-- Texas A&M University researchers are testing a new contraceptive that could be administered through baited food to control wild animal populations -- and could eventually be used in companion animals. The medication works by inhibiting maturation of the egg to prevent fertilization, but it does not inhibit the estrous cycle altogether. -- Dr. Marty Becker
Comparing window-mounted cat doors
When Clara joined my family last year, I was determined to keep her from roaming -- for her safety, for the safety of songbirds and out of consideration for my neighbors.
Like any cat, though, she loves fresh air, and she can get that by going into a screened area that's accessible both from my kitchen and the garage. She uses window-mounted cat doors, which gave me the opportunity to try out two different kinds.
-- The Let Meow't ($90 from pet-supply retailers, www.letmeowt.com) is more complicated to set up and to install, although a handier person than I am would have mastered it in a snap. Its lockable baffled design is energy-efficient and draft-free, although teaching a cat to get through the maze does take a while. The energy-efficiency comes at a price, though, since the unit is bulky and blocks the light. I ended up using it in the garage window, where its draft-free design doesn't really matter much, but where its room-darkening properties also don't matter.
-- The Cat Windoor ($100 from pet-supply retailers, www.petsafe.net) is a basic, lockable clear cat flap mounted in a piece of clear plastic. Installation was a snap, and it took me about 15 minutes to put in, tops. Clara figured out how to use it in about the same amount of time. I put it in the kitchen window. It's good-looking enough to have where you don't mind seeing it, and the clear plastic lets the light through. Problem is, even with the provided insulation tape, it's not very energy-efficient, and it's a little drafty.
My recommendations: Consider your application. For more visible windows in moderate climates, the Windoor is perfect. Everywhere else, the Let Meow't would be my preference. -- Gina Spadafori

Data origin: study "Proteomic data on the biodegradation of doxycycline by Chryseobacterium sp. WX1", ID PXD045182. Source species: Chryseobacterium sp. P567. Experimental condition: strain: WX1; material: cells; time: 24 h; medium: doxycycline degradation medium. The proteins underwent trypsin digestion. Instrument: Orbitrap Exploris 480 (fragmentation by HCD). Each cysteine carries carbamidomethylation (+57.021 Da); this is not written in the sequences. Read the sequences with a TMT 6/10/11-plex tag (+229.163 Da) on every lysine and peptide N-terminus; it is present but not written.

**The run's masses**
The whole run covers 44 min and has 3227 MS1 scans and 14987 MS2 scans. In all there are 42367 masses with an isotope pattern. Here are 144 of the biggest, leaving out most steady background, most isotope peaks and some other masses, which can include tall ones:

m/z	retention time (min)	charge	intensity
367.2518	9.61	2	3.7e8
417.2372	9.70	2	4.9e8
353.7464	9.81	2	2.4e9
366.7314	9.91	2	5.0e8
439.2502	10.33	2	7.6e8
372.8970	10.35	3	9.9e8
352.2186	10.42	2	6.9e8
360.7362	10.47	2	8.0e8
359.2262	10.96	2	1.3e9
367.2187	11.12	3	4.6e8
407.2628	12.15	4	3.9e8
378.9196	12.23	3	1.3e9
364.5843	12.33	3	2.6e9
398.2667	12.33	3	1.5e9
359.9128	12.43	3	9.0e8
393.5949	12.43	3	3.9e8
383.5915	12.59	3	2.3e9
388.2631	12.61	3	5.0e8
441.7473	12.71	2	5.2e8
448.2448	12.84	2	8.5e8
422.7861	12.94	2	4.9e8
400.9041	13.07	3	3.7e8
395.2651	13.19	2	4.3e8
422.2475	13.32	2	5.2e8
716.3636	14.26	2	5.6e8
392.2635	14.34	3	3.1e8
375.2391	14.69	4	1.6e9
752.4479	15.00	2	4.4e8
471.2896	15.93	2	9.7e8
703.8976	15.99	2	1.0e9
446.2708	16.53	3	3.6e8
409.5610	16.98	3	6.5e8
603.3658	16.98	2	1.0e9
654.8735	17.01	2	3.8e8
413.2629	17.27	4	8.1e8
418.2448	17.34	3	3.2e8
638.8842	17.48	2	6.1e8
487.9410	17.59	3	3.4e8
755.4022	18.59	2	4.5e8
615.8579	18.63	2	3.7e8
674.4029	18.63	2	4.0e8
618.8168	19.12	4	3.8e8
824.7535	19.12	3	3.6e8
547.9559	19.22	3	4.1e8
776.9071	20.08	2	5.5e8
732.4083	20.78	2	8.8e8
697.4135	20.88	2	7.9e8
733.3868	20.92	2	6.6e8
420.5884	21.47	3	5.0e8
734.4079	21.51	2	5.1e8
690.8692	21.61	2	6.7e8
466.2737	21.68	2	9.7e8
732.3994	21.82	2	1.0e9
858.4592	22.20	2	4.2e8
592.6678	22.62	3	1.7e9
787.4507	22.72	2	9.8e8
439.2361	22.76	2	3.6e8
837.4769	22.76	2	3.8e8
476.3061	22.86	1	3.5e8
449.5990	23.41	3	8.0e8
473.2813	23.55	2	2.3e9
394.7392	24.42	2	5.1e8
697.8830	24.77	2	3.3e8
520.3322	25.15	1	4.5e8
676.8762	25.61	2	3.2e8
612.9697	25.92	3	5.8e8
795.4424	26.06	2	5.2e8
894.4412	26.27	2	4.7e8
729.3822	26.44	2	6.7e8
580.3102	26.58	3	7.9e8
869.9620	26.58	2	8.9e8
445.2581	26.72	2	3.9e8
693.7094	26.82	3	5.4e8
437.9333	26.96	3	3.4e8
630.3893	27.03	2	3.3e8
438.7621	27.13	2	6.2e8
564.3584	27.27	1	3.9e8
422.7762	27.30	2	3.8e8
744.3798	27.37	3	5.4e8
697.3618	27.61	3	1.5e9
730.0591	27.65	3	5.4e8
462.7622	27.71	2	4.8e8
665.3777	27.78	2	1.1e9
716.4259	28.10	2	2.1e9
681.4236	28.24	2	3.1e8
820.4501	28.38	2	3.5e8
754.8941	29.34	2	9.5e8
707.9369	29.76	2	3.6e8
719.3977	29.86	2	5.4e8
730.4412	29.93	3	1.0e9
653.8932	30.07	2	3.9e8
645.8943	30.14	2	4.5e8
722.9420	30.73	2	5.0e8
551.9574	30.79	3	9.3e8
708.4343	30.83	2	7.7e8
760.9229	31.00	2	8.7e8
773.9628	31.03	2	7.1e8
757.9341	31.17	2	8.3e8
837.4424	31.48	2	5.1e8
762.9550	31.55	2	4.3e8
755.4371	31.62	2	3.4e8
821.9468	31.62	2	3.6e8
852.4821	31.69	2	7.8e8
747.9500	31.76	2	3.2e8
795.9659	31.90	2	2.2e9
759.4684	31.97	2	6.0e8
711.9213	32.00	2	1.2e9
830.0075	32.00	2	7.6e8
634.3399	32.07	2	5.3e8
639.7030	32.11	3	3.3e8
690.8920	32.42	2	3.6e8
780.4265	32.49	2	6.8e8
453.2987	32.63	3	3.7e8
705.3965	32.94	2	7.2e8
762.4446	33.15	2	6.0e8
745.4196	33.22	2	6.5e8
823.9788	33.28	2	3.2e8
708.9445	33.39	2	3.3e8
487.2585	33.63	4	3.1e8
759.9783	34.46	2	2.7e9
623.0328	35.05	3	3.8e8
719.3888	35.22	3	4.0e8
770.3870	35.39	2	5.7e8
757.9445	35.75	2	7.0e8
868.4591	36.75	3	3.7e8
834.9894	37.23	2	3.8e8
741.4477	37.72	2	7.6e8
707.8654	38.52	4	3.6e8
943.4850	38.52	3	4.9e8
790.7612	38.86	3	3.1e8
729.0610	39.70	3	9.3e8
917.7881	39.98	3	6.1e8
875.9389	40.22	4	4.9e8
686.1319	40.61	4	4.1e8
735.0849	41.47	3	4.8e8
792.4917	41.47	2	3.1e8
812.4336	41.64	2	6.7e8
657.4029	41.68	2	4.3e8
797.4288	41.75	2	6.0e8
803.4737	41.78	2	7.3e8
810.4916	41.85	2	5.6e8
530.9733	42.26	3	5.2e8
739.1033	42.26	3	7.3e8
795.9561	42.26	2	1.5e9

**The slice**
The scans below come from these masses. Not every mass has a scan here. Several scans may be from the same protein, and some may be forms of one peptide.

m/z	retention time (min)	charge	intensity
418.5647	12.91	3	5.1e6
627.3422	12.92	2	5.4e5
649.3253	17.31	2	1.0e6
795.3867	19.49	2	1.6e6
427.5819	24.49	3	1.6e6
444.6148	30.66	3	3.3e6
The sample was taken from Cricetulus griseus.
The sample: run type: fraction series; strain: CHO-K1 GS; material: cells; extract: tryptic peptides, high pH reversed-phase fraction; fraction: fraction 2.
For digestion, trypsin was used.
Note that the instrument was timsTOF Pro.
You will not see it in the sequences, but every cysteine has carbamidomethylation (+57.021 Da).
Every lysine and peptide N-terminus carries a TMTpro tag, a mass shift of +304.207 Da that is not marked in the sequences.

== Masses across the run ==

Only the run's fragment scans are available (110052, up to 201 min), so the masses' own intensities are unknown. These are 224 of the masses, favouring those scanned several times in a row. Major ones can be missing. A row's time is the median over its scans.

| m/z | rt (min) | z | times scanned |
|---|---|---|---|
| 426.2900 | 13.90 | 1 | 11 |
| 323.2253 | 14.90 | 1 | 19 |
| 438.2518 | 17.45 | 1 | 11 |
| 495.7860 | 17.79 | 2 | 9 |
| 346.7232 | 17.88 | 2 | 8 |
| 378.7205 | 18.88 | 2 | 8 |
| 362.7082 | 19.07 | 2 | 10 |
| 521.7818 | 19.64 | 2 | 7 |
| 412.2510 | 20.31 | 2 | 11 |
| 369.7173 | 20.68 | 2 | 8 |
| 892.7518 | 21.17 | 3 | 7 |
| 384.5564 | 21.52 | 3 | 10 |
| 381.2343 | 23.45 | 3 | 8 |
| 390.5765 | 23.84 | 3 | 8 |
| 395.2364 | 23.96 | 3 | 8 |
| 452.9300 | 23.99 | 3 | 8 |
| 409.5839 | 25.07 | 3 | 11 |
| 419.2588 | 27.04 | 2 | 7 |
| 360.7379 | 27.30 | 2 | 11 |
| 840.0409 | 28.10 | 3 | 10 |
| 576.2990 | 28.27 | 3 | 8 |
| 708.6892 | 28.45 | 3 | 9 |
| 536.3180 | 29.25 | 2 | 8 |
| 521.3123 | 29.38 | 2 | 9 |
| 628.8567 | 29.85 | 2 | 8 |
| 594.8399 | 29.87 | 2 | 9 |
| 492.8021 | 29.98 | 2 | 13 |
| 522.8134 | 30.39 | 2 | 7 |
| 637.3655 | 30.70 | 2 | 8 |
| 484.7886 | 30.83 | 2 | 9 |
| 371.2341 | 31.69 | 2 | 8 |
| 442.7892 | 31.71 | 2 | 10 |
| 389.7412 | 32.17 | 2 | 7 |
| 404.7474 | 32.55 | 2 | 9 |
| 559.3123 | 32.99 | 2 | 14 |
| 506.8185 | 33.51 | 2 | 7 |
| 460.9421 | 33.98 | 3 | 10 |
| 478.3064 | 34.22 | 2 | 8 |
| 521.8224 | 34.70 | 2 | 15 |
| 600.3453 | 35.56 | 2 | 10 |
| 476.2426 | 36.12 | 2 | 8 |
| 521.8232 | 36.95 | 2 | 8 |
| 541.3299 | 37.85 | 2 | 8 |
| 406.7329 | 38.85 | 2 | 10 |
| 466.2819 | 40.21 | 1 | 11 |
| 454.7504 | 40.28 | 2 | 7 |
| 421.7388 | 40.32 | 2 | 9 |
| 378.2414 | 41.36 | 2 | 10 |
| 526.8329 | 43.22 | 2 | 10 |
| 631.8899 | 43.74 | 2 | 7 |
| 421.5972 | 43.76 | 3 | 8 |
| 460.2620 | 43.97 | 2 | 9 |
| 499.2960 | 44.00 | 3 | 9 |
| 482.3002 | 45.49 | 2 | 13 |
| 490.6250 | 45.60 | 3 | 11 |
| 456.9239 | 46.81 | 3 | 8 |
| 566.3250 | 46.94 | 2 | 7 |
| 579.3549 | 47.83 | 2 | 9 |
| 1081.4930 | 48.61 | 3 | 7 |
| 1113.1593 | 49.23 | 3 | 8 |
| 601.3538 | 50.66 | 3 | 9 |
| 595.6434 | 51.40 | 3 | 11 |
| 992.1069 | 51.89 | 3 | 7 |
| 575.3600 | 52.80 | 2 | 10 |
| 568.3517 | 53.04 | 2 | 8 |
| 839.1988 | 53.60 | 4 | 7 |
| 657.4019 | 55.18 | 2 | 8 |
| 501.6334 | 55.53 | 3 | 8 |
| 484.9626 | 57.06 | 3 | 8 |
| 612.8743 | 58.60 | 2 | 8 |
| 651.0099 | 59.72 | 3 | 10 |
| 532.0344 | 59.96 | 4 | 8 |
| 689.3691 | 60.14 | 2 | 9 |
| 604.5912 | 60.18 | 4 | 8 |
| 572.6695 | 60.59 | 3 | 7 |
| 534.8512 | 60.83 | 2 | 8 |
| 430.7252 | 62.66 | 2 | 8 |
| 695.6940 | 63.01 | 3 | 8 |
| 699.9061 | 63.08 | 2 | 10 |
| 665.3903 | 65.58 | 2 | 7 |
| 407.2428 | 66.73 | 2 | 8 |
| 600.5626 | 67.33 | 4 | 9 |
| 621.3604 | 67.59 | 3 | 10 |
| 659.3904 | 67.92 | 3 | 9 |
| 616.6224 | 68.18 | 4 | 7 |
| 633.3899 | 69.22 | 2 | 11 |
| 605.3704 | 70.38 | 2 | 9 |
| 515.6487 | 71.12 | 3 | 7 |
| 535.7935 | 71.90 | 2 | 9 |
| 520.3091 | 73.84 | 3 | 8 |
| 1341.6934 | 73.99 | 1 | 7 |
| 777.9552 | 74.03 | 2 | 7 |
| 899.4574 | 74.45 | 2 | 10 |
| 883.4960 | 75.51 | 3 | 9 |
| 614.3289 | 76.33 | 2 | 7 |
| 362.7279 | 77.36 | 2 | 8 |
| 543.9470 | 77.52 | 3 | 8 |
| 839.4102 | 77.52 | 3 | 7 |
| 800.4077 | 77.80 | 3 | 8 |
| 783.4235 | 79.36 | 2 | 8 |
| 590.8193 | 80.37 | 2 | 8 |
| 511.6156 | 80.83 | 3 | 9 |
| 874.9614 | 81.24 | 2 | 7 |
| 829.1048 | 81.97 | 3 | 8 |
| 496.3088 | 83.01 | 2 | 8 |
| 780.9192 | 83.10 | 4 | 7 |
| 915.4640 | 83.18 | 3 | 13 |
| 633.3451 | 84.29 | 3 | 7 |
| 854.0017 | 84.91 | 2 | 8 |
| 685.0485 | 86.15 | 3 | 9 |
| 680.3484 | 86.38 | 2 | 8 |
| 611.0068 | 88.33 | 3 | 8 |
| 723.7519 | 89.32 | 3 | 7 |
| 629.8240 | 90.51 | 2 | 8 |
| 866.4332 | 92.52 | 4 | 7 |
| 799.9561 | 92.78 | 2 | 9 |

PETS BY THE NUMBERS
'Natural' pet products soar
It seems pet owners are trying to reduce their animals' carbon paw print by buying products that are (or at least are marketed as) "natural." According to market-research firm Packaged Facts (www.packagedfacts.com), U.S. retail sales of "natural" pet products are climbing.
2003 sales: $558 million
2007 sales: $1.3 billion
2012 sales*: $2.5 billion
All birds need 'step up' skill
The "step up" command is basic to having a well-behaved pet parrot. Like dogs, birds are social climbers and will take advantage of the human who isn't perceived as leadership material. The bird who understands and reacts properly to "step up" is one who also knows you're in charge.
If you have a well-socialized young bird, you should be able to teach "step up" pretty easily. Start with your bird on your hand or on a T-stand perch. Ask your bird to "step up" on your finger (for small birds) or hand (for large birds) by pressing against his belly, just above the legs. Offer praise and a favorite treat (such as a seed) for complying.
Ask your bird to "step up" at least a dozen times a day -- to leave his cage, to be petted, to move from room to room -- and you'll be on your way to having a well-mannered pet. -- Gina Spadafori
Pet Connection is produced by a team of team of pet-care experts headed by "Good Morning America" veterinarian Dr. Marty Becker and award-winning journalist Gina Spadafori. The two are also the authors of several best-selling pet-care books. Contact Pet Connection in care of this newspaper, by sending e-mail to email@example.com or by visiting PetConnection.com.